Isolated during the pandemic, I have turned to my garden for respite, photographing my flowers as they decay. Life around me, including the pandemic, politics, issues of race and ethnicity and the loss of a dear friend and colleague have all impacted my psyche.
In this series, I photograph flora, focusing on light and shadow. I then deconstruct the image, leaving only the shadow, literally erasing the sun. I cling to what is ephemeral, meticulously removing the initial subject, having no idea what will remain. Chance takes over. The image at this point is unfinished and I begin to converse with it by stitching and collaging, bringing life to what remains of the photograph. There is so much in my life that I have been unprepared for and Meeting the Shadow is a metaphor for becoming comfortable with a future I can't predict.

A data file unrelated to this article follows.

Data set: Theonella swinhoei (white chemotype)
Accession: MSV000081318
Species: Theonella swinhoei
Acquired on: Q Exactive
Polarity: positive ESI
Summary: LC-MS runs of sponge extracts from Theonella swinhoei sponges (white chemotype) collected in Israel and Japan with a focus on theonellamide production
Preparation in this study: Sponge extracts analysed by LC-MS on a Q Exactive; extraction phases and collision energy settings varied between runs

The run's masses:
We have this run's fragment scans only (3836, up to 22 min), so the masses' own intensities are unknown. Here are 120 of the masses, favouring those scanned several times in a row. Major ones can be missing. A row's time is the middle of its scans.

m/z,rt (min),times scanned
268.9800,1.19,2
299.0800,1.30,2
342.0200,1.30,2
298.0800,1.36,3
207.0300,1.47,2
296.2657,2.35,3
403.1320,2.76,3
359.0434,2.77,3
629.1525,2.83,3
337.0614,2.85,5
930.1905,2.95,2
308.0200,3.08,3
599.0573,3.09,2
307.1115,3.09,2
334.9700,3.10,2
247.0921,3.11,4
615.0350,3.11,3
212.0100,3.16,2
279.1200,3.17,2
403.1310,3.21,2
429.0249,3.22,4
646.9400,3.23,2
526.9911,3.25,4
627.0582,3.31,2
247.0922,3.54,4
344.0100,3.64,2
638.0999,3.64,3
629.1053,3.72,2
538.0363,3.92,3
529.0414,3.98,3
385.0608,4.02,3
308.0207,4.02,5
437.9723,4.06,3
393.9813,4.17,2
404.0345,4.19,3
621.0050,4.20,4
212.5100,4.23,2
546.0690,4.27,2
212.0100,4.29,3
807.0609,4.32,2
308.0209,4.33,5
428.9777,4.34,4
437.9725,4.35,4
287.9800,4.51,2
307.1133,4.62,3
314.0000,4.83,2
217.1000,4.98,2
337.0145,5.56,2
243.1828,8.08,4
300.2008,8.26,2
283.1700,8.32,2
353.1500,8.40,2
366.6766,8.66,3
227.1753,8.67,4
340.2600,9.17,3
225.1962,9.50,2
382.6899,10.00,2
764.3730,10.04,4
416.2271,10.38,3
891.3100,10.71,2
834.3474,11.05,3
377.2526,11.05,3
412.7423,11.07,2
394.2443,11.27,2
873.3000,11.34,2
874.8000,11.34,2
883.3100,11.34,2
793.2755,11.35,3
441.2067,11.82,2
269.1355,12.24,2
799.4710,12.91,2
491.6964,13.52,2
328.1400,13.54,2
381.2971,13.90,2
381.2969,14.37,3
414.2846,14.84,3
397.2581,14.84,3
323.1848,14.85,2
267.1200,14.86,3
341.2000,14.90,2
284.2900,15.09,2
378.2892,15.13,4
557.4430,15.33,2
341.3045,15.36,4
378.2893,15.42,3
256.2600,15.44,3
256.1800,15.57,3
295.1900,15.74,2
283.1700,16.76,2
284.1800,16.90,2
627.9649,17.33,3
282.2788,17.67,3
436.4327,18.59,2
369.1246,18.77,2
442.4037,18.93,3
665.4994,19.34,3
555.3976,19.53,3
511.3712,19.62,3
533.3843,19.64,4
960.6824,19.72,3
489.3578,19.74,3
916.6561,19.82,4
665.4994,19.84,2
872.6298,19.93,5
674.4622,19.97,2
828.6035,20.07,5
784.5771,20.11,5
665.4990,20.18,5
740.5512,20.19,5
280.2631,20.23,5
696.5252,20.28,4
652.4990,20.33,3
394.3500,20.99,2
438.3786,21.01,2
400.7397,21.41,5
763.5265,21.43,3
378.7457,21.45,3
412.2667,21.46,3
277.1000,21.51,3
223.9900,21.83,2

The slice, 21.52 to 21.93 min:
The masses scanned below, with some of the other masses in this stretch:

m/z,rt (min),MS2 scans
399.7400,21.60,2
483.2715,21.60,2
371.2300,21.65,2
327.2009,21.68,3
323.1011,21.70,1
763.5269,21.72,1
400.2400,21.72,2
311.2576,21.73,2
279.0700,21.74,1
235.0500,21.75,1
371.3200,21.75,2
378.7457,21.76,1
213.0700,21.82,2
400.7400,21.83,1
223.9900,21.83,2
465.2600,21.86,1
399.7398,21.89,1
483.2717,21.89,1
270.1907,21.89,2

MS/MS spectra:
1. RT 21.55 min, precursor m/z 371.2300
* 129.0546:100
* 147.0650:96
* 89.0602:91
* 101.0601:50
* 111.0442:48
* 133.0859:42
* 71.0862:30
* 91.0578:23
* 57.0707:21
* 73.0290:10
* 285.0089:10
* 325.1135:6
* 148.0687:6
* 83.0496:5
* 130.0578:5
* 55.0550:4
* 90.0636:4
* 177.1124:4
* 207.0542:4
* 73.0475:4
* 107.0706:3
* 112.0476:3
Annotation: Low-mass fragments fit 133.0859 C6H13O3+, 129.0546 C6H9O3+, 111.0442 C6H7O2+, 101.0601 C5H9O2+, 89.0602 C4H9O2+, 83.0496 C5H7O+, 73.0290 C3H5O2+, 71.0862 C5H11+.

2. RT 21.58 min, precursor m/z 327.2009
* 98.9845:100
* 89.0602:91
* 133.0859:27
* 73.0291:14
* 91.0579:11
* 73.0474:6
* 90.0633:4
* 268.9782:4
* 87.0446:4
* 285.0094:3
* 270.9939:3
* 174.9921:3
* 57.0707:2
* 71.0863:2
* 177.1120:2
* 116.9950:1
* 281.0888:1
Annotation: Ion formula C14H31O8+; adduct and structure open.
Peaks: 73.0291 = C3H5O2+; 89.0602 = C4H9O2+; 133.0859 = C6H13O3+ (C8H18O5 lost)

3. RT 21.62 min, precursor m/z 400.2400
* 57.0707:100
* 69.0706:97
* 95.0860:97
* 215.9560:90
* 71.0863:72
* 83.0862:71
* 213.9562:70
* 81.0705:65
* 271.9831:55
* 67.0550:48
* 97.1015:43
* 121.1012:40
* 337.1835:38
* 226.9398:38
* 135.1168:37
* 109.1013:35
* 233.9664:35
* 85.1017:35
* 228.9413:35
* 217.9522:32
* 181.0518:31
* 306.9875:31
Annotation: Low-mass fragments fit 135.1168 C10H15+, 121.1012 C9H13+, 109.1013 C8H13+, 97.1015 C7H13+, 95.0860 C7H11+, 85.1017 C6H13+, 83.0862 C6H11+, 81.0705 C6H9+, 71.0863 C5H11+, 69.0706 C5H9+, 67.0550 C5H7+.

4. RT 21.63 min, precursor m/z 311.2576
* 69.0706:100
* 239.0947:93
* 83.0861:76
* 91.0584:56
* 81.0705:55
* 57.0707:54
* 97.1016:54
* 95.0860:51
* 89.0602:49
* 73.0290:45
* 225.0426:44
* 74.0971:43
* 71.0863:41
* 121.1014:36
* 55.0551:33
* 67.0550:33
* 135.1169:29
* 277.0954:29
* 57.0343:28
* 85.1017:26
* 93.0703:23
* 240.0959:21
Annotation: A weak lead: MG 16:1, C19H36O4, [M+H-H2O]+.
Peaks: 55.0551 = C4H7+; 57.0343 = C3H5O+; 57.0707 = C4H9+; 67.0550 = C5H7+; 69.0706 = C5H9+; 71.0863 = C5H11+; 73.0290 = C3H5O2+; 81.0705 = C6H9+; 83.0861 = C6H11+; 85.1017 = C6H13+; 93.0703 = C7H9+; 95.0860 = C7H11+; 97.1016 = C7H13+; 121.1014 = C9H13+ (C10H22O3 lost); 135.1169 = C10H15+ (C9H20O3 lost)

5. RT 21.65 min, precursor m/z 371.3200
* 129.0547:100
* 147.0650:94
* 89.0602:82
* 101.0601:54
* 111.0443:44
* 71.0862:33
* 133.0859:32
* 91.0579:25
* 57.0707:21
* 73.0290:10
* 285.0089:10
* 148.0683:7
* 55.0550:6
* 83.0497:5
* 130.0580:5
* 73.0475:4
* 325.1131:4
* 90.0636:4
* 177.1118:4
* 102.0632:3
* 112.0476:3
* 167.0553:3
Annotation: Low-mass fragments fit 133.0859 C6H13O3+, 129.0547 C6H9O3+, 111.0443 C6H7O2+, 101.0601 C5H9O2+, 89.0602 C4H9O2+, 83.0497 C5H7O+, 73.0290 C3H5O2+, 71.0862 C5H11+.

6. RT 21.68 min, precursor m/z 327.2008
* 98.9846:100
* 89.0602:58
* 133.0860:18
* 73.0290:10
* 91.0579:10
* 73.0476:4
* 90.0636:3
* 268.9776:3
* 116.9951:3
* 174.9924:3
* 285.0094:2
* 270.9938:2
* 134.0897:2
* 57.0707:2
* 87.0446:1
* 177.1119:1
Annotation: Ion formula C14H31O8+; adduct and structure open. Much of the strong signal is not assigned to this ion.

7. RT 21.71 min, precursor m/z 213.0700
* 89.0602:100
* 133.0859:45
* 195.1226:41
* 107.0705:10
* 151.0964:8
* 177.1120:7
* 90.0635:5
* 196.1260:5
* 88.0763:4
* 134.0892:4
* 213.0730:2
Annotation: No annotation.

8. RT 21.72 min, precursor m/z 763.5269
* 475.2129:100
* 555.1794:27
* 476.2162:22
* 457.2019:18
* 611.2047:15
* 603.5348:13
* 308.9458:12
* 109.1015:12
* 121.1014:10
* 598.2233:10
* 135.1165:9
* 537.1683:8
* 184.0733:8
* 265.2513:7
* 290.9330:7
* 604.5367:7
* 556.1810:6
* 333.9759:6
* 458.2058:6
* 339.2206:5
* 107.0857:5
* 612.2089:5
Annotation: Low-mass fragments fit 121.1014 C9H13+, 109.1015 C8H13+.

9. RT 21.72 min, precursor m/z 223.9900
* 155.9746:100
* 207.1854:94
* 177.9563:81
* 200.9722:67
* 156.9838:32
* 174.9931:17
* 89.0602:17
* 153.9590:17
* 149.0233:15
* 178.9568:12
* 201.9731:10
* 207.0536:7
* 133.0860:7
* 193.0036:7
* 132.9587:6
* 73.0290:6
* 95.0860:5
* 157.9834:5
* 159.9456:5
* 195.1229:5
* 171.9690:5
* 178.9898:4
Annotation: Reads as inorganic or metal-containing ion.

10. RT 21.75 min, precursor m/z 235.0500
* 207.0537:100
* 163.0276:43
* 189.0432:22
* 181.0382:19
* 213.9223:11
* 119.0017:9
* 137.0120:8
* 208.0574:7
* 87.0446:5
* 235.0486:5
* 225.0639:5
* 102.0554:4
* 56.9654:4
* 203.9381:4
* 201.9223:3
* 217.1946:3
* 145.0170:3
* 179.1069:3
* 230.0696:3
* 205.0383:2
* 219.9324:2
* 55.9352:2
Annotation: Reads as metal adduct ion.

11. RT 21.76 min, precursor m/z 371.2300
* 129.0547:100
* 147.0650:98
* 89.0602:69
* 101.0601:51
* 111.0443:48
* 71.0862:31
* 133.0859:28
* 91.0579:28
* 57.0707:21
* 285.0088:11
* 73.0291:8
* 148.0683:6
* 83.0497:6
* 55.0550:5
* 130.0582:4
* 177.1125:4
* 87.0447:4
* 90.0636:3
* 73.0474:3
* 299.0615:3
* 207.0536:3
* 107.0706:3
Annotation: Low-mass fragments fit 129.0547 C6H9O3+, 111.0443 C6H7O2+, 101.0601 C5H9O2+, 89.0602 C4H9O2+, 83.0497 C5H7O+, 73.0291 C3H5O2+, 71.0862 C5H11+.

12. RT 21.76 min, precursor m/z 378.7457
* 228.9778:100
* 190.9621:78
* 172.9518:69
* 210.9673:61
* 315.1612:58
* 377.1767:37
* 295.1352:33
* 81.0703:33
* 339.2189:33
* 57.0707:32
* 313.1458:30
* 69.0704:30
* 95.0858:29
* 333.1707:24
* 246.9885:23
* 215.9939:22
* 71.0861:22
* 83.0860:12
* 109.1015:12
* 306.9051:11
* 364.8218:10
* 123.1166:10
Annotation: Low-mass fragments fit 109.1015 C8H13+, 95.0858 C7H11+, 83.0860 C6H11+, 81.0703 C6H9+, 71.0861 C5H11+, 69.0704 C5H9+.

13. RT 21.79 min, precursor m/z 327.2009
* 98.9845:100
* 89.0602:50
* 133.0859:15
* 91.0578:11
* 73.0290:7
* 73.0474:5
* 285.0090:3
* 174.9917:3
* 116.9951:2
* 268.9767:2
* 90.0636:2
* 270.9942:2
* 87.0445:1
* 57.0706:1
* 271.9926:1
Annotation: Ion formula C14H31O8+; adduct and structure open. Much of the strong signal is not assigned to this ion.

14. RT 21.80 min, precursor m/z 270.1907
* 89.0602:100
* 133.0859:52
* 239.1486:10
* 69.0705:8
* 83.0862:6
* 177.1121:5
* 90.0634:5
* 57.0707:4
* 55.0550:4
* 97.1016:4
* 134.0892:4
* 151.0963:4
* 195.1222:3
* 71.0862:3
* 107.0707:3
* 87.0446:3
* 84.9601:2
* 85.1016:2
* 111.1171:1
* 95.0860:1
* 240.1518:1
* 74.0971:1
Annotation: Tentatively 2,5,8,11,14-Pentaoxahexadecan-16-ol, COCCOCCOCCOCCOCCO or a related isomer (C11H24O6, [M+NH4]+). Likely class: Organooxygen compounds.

Hyeonmin Cho (Korea)

 Hyeonmin Cho

The eye from the series 'Gaze' © Hyeonmin Cho

This image is the story of the shape of the eye. The fisheye image of the desert represents the shape of the eye, and the strong halo of moon corresponds to the image of the pupil.

Zoltan Gerliczki (United States)

 Zoltan Gerliczki

Whatever hurts, with Tylenol.500 mg and 200 mg.2021 © Zoltan Gerliczki

'I love the idea of "the impossible image" - the idea of there being no limits and of using the photograph as the basis for an image that's in my head.' My compositions become like another world where sensuous body figures merge with the environment and transform to become new compositional structures. My imaginary worlds remove my viewer from their commonly understood vantage points because it's impossible to know where the photographer's eye is in relationship to the subjects. Using this tech
Taking medicines may feel like a hassle sometimes. But medicines are the most effective treatments available for many illnesses.
I am using Op art, short for Optical Art, is a style of visual art that uses optical illusions.

The top 3 winners will be awarded $1,000.
All winners will have their work showcased on All About Photo Winners Gallery, and published in the printed issue of AAP Magazine #19 Shapes.